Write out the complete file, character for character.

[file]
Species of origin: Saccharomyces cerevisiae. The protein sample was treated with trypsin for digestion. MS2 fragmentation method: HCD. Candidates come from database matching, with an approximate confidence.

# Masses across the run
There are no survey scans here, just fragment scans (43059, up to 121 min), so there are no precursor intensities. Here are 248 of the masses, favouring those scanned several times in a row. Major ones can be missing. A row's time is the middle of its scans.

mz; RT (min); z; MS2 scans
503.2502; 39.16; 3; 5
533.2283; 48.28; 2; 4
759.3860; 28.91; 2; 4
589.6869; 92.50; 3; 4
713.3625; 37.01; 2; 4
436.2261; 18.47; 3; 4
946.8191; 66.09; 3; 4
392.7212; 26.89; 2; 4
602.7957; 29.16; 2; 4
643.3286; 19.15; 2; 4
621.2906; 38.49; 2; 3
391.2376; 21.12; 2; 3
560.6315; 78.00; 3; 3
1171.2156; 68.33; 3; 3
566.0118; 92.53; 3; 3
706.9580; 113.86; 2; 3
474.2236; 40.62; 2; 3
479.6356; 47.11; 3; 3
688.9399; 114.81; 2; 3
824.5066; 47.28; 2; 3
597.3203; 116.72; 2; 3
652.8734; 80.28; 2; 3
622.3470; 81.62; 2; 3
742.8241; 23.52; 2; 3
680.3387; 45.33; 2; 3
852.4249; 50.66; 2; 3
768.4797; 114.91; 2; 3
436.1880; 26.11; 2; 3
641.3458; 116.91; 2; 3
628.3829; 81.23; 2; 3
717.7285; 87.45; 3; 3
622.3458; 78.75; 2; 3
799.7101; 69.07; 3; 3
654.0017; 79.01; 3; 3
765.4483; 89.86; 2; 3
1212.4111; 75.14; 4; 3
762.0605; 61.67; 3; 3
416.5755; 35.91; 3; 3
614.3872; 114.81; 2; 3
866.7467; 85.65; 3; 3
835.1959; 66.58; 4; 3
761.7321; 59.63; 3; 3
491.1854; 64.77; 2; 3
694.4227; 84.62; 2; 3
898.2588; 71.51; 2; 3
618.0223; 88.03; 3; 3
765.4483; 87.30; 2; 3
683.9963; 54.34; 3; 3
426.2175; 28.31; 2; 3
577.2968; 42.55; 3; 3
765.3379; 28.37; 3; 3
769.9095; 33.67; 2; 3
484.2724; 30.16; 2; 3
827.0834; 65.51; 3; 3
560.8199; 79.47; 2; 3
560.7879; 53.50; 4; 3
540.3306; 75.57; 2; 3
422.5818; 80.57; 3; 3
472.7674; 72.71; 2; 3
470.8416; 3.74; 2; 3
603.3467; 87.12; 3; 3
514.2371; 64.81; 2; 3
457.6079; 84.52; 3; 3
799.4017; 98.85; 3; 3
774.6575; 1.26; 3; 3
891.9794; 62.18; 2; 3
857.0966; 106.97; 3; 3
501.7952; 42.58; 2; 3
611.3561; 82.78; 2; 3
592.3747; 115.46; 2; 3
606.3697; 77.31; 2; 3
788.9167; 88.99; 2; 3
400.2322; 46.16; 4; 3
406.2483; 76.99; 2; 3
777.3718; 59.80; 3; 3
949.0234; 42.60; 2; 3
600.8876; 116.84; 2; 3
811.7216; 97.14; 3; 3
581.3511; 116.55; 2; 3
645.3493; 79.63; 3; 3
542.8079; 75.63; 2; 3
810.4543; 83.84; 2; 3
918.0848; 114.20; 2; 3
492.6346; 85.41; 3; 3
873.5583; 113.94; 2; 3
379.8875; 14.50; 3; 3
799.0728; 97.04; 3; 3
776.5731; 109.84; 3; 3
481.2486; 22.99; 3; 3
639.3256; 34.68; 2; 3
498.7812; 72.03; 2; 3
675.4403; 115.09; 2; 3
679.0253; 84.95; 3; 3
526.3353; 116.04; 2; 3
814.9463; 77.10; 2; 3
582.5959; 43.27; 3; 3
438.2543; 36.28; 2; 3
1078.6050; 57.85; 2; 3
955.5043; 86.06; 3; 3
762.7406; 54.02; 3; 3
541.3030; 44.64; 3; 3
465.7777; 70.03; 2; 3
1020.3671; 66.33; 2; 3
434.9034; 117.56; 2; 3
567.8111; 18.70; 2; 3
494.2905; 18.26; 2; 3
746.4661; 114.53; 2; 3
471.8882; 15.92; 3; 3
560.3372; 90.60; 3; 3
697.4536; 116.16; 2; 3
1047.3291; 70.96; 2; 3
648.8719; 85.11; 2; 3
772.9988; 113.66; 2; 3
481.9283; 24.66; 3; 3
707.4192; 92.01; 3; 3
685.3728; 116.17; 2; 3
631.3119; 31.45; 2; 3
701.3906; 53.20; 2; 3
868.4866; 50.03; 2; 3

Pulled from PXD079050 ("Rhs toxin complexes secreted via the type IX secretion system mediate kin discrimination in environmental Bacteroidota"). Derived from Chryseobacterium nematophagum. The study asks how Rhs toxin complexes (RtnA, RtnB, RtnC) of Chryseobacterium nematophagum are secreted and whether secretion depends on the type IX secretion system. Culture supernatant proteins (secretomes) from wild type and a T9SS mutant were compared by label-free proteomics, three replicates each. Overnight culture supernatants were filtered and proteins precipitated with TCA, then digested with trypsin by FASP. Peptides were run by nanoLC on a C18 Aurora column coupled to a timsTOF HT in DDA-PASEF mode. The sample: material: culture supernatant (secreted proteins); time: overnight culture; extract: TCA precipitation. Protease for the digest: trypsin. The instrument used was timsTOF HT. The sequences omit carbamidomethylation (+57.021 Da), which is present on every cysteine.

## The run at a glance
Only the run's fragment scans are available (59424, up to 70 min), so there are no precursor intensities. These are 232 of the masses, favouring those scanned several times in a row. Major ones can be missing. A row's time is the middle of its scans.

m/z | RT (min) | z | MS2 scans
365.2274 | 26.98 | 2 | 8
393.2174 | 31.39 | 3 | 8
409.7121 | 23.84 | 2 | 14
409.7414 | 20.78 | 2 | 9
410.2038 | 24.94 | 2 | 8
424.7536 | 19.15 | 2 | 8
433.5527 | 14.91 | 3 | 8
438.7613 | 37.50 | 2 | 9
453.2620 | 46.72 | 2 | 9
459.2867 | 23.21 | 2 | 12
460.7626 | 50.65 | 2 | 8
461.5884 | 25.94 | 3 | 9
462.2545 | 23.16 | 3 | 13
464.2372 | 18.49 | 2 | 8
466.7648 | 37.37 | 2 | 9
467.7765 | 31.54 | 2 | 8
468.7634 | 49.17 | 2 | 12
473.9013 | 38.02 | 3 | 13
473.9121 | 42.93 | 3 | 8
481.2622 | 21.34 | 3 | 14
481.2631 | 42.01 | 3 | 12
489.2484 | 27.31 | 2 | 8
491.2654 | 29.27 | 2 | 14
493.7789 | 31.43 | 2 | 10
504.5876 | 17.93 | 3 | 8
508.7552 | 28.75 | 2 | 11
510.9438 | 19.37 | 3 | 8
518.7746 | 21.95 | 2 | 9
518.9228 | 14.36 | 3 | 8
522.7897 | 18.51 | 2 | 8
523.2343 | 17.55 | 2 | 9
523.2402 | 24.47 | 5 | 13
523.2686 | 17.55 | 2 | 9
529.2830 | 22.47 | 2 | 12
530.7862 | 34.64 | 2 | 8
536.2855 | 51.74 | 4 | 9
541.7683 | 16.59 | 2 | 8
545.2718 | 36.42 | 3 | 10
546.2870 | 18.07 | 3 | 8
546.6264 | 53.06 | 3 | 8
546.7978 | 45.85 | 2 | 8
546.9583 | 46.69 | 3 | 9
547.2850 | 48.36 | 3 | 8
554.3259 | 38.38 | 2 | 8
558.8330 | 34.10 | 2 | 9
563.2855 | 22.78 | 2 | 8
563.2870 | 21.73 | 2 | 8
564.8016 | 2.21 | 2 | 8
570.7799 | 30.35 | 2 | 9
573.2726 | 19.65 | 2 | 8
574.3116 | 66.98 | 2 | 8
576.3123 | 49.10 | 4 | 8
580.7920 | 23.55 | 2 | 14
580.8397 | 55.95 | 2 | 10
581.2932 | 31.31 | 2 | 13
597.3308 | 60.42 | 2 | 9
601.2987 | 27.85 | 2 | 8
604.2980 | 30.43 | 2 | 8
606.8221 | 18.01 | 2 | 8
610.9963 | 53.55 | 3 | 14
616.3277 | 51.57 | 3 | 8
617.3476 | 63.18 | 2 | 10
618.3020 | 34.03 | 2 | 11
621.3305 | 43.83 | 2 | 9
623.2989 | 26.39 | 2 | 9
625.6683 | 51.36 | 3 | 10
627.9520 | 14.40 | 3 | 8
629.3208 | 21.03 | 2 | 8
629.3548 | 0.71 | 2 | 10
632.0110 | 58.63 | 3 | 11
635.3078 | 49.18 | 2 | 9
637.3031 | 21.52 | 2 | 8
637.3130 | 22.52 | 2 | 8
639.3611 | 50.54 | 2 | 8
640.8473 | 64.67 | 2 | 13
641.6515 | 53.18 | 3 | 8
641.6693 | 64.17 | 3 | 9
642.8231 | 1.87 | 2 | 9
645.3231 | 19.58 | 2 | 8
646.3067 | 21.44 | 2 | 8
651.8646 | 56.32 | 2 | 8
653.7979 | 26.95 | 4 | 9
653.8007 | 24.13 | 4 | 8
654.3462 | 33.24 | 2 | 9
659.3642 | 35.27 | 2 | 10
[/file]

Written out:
Species of origin: Saccharomyces cerevisiae. The protein sample was treated with trypsin for digestion. MS2 fragmentation method: HCD. Candidates come from database matching, with an approximate confidence.

# Masses across the run
There are no survey scans here, just fragment scans (43059, up to 121 min), so there are no precursor intensities. Here are 248 of the masses, favouring those scanned several times in a row. Major ones can be missing. A row's time is the middle of its scans.

mz; RT (min); z; MS2 scans
503.2502; 39.16; 3; 5
533.2283; 48.28; 2; 4
759.3860; 28.91; 2; 4
589.6869; 92.50; 3; 4
713.3625; 37.01; 2; 4
436.2261; 18.47; 3; 4
946.8191; 66.09; 3; 4
392.7212; 26.89; 2; 4
602.7957; 29.16; 2; 4
643.3286; 19.15; 2; 4
621.2906; 38.49; 2; 3
391.2376; 21.12; 2; 3
560.6315; 78.00; 3; 3
1171.2156; 68.33; 3; 3
566.0118; 92.53; 3; 3
706.9580; 113.86; 2; 3
474.2236; 40.62; 2; 3
479.6356; 47.11; 3; 3
688.9399; 114.81; 2; 3
824.5066; 47.28; 2; 3
597.3203; 116.72; 2; 3
652.8734; 80.28; 2; 3
622.3470; 81.62; 2; 3
742.8241; 23.52; 2; 3
680.3387; 45.33; 2; 3
852.4249; 50.66; 2; 3
768.4797; 114.91; 2; 3
436.1880; 26.11; 2; 3
641.3458; 116.91; 2; 3
628.3829; 81.23; 2; 3
717.7285; 87.45; 3; 3
622.3458; 78.75; 2; 3
799.7101; 69.07; 3; 3
654.0017; 79.01; 3; 3
765.4483; 89.86; 2; 3
1212.4111; 75.14; 4; 3
762.0605; 61.67; 3; 3
416.5755; 35.91; 3; 3
614.3872; 114.81; 2; 3
866.7467; 85.65; 3; 3
835.1959; 66.58; 4; 3
761.7321; 59.63; 3; 3
491.1854; 64.77; 2; 3
694.4227; 84.62; 2; 3
898.2588; 71.51; 2; 3
618.0223; 88.03; 3; 3
765.4483; 87.30; 2; 3
683.9963; 54.34; 3; 3
426.2175; 28.31; 2; 3
577.2968; 42.55; 3; 3
765.3379; 28.37; 3; 3
769.9095; 33.67; 2; 3
484.2724; 30.16; 2; 3
827.0834; 65.51; 3; 3
560.8199; 79.47; 2; 3
560.7879; 53.50; 4; 3
540.3306; 75.57; 2; 3
422.5818; 80.57; 3; 3
472.7674; 72.71; 2; 3
470.8416; 3.74; 2; 3
603.3467; 87.12; 3; 3
514.2371; 64.81; 2; 3
457.6079; 84.52; 3; 3
799.4017; 98.85; 3; 3
774.6575; 1.26; 3; 3
891.9794; 62.18; 2; 3
857.0966; 106.97; 3; 3
501.7952; 42.58; 2; 3
611.3561; 82.78; 2; 3
592.3747; 115.46; 2; 3
606.3697; 77.31; 2; 3
788.9167; 88.99; 2; 3
400.2322; 46.16; 4; 3
406.2483; 76.99; 2; 3
777.3718; 59.80; 3; 3
949.0234; 42.60; 2; 3
600.8876; 116.84; 2; 3
811.7216; 97.14; 3; 3
581.3511; 116.55; 2; 3
645.3493; 79.63; 3; 3
542.8079; 75.63; 2; 3
810.4543; 83.84; 2; 3
918.0848; 114.20; 2; 3
492.6346; 85.41; 3; 3
873.5583; 113.94; 2; 3
379.8875; 14.50; 3; 3
799.0728; 97.04; 3; 3
776.5731; 109.84; 3; 3
481.2486; 22.99; 3; 3
639.3256; 34.68; 2; 3
498.7812; 72.03; 2; 3
675.4403; 115.09; 2; 3
679.0253; 84.95; 3; 3
526.3353; 116.04; 2; 3
814.9463; 77.10; 2; 3
582.5959; 43.27; 3; 3
438.2543; 36.28; 2; 3
1078.6050; 57.85; 2; 3
955.5043; 86.06; 3; 3
762.7406; 54.02; 3; 3
541.3030; 44.64; 3; 3
465.7777; 70.03; 2; 3
1020.3671; 66.33; 2; 3
434.9034; 117.56; 2; 3
567.8111; 18.70; 2; 3
494.2905; 18.26; 2; 3
746.4661; 114.53; 2; 3
471.8882; 15.92; 3; 3
560.3372; 90.60; 3; 3
697.4536; 116.16; 2; 3
1047.3291; 70.96; 2; 3
648.8719; 85.11; 2; 3
772.9988; 113.66; 2; 3
481.9283; 24.66; 3; 3
707.4192; 92.01; 3; 3
685.3728; 116.17; 2; 3
631.3119; 31.45; 2; 3
701.3906; 53.20; 2; 3
868.4866; 50.03; 2; 3

Pulled from PXD079050 ("Rhs toxin complexes secreted via the type IX secretion system mediate kin discrimination in environmental Bacteroidota"). Derived from Chryseobacterium nematophagum. The study asks how Rhs toxin complexes (RtnA, RtnB, RtnC) of Chryseobacterium nematophagum are secreted and whether secretion depends on the type IX secretion system. Culture supernatant proteins (secretomes) from wild type and a T9SS mutant were compared by label-free proteomics, three replicates each. Overnight culture supernatants were filtered and proteins precipitated with TCA, then digested with trypsin by FASP. Peptides were run by nanoLC on a C18 Aurora column coupled to a timsTOF HT in DDA-PASEF mode. The sample: material: culture supernatant (secreted proteins); time: overnight culture; extract: TCA precipitation. Protease for the digest: trypsin. The instrument used was timsTOF HT. The sequences omit carbamidomethylation (+57.021 Da), which is present on every cysteine.

## The run at a glance
Only the run's fragment scans are available (59424, up to 70 min), so there are no precursor intensities. These are 232 of the masses, favouring those scanned several times in a row. Major ones can be missing. A row's time is the middle of its scans.

m/z | RT (min) | z | MS2 scans
365.2274 | 26.98 | 2 | 8
393.2174 | 31.39 | 3 | 8
409.7121 | 23.84 | 2 | 14
409.7414 | 20.78 | 2 | 9
410.2038 | 24.94 | 2 | 8
424.7536 | 19.15 | 2 | 8
433.5527 | 14.91 | 3 | 8
438.7613 | 37.50 | 2 | 9
453.2620 | 46.72 | 2 | 9
459.2867 | 23.21 | 2 | 12
460.7626 | 50.65 | 2 | 8
461.5884 | 25.94 | 3 | 9
462.2545 | 23.16 | 3 | 13
464.2372 | 18.49 | 2 | 8
466.7648 | 37.37 | 2 | 9
467.7765 | 31.54 | 2 | 8
468.7634 | 49.17 | 2 | 12
473.9013 | 38.02 | 3 | 13
473.9121 | 42.93 | 3 | 8
481.2622 | 21.34 | 3 | 14
481.2631 | 42.01 | 3 | 12
489.2484 | 27.31 | 2 | 8
491.2654 | 29.27 | 2 | 14
493.7789 | 31.43 | 2 | 10
504.5876 | 17.93 | 3 | 8
508.7552 | 28.75 | 2 | 11
510.9438 | 19.37 | 3 | 8
518.7746 | 21.95 | 2 | 9
518.9228 | 14.36 | 3 | 8
522.7897 | 18.51 | 2 | 8
523.2343 | 17.55 | 2 | 9
523.2402 | 24.47 | 5 | 13
523.2686 | 17.55 | 2 | 9
529.2830 | 22.47 | 2 | 12
530.7862 | 34.64 | 2 | 8
536.2855 | 51.74 | 4 | 9
541.7683 | 16.59 | 2 | 8
545.2718 | 36.42 | 3 | 10
546.2870 | 18.07 | 3 | 8
546.6264 | 53.06 | 3 | 8
546.7978 | 45.85 | 2 | 8
546.9583 | 46.69 | 3 | 9
547.2850 | 48.36 | 3 | 8
554.3259 | 38.38 | 2 | 8
558.8330 | 34.10 | 2 | 9
563.2855 | 22.78 | 2 | 8
563.2870 | 21.73 | 2 | 8
564.8016 | 2.21 | 2 | 8
570.7799 | 30.35 | 2 | 9
573.2726 | 19.65 | 2 | 8
574.3116 | 66.98 | 2 | 8
576.3123 | 49.10 | 4 | 8
580.7920 | 23.55 | 2 | 14
580.8397 | 55.95 | 2 | 10
581.2932 | 31.31 | 2 | 13
597.3308 | 60.42 | 2 | 9
601.2987 | 27.85 | 2 | 8
604.2980 | 30.43 | 2 | 8
606.8221 | 18.01 | 2 | 8
610.9963 | 53.55 | 3 | 14
616.3277 | 51.57 | 3 | 8
617.3476 | 63.18 | 2 | 10
618.3020 | 34.03 | 2 | 11
621.3305 | 43.83 | 2 | 9
623.2989 | 26.39 | 2 | 9
625.6683 | 51.36 | 3 | 10
627.9520 | 14.40 | 3 | 8
629.3208 | 21.03 | 2 | 8
629.3548 | 0.71 | 2 | 10
632.0110 | 58.63 | 3 | 11
635.3078 | 49.18 | 2 | 9
637.3031 | 21.52 | 2 | 8
637.3130 | 22.52 | 2 | 8
639.3611 | 50.54 | 2 | 8
640.8473 | 64.67 | 2 | 13
641.6515 | 53.18 | 3 | 8
641.6693 | 64.17 | 3 | 9
642.8231 | 1.87 | 2 | 9
645.3231 | 19.58 | 2 | 8
646.3067 | 21.44 | 2 | 8
651.8646 | 56.32 | 2 | 8
653.7979 | 26.95 | 4 | 9
653.8007 | 24.13 | 4 | 8
654.3462 | 33.24 | 2 | 9
659.3642 | 35.27 | 2 | 10